George Harrison anticipated something bad might happen when The Beatles were inducted into the Rock & Roll Hall of Fame. Specifically, he felt one of his fellow classic rock stars might say something bad about him during the ceremony. Here’s a look at what the rock star said about George.
What George Harrison asked a rock star at the Rock & Roll Hall of Fame
The Beatles were inducted into the Rock & Roll Hall of Fame in 1988, making them one of the earlier acts to receive that honor. The Rolling Stones’ Mick Jagger inducted them into the Rock & Roll Hall of Fame with a brief speech. During the speech, he revealed that George asked him a question beforehand.
“When I got here tonight, I saw George [Harrison] and he said, ‘You aren’t going to say anything bad about me are you?’” Jagger recalled. “I couldn’t think of anything, really — on the spur of the moment — bad to say about — because in England during those very early days, just while The Beatles were recording their first songs, it was a real wasteland. England had nothing really to offer as far as pop music was concerned.”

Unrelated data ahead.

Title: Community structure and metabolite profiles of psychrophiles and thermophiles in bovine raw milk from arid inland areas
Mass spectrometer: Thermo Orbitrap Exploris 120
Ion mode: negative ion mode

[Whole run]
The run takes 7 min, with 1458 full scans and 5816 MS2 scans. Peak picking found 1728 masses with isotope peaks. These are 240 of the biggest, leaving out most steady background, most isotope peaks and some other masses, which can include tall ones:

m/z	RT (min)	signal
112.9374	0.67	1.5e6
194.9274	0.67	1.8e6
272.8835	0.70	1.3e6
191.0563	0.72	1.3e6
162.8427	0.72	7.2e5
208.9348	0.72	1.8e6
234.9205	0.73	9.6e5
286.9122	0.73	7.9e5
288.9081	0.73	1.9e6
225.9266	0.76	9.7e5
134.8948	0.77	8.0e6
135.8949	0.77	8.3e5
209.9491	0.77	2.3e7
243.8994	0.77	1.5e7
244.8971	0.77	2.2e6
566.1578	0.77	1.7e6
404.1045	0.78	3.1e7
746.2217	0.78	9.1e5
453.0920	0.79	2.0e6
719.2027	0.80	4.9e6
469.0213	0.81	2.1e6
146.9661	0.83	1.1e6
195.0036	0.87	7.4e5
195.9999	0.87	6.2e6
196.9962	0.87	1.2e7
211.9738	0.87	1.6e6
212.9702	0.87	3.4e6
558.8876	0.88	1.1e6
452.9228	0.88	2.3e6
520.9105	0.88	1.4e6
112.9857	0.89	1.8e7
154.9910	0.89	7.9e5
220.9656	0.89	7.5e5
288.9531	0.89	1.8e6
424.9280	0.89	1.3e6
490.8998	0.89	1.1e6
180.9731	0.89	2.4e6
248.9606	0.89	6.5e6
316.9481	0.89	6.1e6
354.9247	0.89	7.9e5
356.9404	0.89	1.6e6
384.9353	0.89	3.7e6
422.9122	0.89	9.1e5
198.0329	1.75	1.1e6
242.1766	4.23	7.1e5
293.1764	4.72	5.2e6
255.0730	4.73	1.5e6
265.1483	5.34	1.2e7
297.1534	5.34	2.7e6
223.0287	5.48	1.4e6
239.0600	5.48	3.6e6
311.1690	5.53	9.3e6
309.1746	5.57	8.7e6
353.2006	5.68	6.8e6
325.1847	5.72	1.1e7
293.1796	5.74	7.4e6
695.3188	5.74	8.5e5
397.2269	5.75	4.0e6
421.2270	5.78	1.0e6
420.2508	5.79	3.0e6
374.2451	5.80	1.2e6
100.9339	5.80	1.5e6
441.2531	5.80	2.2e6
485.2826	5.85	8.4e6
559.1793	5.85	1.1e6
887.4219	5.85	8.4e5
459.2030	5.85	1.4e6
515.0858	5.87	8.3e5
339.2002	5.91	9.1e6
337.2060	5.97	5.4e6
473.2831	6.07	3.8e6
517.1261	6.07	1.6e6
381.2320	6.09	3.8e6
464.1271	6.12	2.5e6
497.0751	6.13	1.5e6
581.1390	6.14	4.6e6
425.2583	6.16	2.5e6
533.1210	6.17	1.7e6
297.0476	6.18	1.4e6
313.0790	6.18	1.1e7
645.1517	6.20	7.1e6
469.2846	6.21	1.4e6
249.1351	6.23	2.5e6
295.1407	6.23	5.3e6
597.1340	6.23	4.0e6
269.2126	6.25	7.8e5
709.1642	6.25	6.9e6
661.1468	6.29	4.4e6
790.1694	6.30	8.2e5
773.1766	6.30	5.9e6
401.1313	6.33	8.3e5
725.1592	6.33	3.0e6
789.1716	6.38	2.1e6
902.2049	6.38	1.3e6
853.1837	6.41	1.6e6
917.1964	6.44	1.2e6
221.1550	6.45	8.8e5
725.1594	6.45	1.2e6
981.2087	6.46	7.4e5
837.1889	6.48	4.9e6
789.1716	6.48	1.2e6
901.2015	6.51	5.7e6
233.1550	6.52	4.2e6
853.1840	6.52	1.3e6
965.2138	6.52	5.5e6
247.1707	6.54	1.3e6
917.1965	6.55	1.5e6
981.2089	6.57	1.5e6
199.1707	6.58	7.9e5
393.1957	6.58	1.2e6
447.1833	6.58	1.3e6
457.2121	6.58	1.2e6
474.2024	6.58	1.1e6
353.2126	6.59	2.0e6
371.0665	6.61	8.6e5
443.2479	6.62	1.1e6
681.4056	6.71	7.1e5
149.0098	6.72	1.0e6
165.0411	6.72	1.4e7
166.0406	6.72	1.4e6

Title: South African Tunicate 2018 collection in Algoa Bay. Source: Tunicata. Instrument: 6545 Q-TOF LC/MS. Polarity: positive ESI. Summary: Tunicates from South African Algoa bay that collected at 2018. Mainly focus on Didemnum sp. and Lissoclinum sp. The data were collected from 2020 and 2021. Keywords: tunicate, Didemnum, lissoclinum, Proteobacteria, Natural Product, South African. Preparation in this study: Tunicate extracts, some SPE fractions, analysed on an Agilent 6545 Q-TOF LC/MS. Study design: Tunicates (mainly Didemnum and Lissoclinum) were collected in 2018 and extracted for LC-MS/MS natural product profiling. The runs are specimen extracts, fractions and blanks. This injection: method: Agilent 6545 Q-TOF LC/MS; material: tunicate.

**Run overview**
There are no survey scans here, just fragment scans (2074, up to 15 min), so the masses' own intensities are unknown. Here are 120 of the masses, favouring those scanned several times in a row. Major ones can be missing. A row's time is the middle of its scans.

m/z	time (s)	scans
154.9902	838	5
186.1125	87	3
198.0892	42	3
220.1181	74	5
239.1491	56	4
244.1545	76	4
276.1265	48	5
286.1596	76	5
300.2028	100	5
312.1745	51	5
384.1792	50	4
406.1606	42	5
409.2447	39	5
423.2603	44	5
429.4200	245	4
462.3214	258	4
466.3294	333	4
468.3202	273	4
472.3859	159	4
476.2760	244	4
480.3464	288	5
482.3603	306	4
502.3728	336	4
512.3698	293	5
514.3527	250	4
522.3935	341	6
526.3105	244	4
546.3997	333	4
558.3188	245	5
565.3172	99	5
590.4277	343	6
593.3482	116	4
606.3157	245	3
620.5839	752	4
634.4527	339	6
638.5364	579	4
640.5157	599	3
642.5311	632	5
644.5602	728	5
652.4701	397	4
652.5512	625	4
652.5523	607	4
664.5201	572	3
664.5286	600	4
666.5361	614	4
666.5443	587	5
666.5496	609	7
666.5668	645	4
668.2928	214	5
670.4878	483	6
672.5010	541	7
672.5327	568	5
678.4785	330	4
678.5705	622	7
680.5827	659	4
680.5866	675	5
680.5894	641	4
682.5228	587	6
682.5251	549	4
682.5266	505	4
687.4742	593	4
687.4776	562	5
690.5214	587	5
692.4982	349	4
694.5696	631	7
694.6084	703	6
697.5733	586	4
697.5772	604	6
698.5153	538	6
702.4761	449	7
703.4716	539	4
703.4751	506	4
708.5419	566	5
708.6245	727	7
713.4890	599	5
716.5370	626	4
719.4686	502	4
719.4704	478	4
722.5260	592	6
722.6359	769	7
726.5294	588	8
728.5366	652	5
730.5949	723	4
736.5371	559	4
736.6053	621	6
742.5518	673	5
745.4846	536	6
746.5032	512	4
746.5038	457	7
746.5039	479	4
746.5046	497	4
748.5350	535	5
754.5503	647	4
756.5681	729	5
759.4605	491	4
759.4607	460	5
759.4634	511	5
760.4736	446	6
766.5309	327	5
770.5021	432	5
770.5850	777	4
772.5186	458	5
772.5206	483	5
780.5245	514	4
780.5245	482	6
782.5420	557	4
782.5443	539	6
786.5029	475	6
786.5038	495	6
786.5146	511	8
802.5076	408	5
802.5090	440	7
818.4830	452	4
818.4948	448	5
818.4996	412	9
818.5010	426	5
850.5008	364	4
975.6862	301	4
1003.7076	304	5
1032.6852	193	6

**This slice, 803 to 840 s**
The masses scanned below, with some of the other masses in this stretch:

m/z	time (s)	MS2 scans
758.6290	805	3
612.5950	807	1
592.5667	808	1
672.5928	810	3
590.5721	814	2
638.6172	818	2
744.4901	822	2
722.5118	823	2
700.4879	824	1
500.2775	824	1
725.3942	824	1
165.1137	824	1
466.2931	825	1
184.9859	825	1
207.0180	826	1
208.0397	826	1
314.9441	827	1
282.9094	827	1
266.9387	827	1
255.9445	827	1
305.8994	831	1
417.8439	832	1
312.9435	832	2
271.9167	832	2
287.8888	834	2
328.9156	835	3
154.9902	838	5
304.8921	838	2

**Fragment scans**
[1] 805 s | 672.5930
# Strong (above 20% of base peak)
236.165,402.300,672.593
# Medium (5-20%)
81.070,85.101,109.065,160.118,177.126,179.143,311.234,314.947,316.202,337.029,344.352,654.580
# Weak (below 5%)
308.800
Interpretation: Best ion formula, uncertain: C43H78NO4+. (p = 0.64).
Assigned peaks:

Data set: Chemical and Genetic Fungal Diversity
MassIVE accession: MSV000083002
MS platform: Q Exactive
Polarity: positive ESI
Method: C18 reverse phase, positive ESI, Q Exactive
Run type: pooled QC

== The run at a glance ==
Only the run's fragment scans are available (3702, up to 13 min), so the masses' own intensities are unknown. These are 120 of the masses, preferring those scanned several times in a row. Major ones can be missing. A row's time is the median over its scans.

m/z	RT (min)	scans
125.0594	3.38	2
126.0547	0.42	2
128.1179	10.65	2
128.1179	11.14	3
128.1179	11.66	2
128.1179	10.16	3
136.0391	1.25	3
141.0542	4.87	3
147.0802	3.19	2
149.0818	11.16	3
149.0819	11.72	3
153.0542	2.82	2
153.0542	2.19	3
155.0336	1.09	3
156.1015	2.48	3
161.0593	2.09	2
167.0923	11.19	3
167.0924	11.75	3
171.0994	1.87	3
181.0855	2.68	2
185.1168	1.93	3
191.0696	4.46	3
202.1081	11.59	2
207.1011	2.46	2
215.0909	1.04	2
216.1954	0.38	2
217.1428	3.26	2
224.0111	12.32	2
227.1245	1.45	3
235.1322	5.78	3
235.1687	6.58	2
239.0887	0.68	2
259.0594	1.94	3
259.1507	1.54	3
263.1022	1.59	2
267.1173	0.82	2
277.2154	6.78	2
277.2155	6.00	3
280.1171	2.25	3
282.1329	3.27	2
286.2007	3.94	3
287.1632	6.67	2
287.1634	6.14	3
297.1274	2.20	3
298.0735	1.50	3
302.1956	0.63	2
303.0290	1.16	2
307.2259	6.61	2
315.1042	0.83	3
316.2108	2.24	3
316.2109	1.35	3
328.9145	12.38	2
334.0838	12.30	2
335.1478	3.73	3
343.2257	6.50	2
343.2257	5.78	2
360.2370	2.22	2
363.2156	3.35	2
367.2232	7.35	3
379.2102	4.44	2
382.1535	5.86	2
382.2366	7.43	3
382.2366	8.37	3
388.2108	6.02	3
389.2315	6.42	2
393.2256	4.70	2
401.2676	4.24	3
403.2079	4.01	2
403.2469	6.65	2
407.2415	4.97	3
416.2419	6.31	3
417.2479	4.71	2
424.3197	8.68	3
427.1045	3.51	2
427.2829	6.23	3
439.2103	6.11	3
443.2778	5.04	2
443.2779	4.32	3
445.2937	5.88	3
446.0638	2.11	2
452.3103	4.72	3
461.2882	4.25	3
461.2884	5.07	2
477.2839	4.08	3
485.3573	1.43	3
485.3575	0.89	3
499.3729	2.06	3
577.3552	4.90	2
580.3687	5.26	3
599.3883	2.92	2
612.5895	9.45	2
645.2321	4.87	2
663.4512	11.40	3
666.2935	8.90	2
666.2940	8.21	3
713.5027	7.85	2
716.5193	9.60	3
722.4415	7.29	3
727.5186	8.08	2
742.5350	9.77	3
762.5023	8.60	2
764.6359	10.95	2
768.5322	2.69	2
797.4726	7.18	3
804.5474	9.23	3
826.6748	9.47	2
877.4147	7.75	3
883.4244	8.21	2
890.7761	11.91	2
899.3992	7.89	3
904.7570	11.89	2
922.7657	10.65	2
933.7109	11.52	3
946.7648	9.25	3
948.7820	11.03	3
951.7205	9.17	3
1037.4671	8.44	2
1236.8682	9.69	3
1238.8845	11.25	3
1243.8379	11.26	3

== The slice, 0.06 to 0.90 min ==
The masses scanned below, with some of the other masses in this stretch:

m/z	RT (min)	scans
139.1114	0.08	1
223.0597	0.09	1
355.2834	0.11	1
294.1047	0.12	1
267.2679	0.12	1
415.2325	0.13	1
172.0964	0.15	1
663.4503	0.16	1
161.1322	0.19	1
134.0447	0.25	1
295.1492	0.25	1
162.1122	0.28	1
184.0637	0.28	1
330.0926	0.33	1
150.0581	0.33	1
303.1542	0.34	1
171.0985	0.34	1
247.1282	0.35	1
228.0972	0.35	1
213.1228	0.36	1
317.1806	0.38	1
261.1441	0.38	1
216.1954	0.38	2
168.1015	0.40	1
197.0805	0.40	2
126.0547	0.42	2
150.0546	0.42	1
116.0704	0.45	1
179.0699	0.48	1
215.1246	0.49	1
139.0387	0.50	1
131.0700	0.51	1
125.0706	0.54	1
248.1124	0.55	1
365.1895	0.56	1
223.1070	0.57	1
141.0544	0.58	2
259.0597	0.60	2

The pre-Bealtes music that Mick Jagger criticized at the Rock & Roll Hall of Fame
Jagger went on to call out specific songs as being part of that “wasteland.” “The big hits here that came from England were things like Acker Bilk, ‘Stranger on the Shore’ — this is what they thought of in England,” he said. “‘A Midnight in Moscow’ by Kenny Ball — now we all remember that one.”
For context, “Stranger on the Shore” is a smooth jazz instrumental. According to The Official Charts Company, it reached No. 2 in the United Kingdom, remaining on the chart for 55 weeks. Meanwhile, “Midnight in Moscow” is another jazz instrumental. The Official Charts Company reports it reached No. 2 in the United Kingdom as well, remaining on the chart for 21 weeks. It appears Jagger was not a huge fan of jazz instrumentals.
What The Rolling Stones’ Mick Jagger thought about The Beatles in general and George Harrison in particular
Jagger concluded his speech by praising The Beatles. He thanked them for helping The Rolling Stones break through with “I Wanna Be Your Man,” a Lennon-McCartney tune The Rolling Stones recorded. He also said he was friends with The Beatles even if there was friction occasionally between the two groups.
Jagger’s speech at the Rock & Roll Hall of Fame wasn’t the only time he paid tribute to George. According to Billboard, Jagger released a statement following George’s death in 2001. “I am very saddened by George’s death and will miss him enormously,” he said. “He was the first musician I knew who developed a truly spiritual side and he was generous with his time to both charity and to friends.” Keith Richards also mourned George in a statement. Jagger didn’t have anything bad to say about George at the Rock & Roll Hall of Fame — or following his death decades later.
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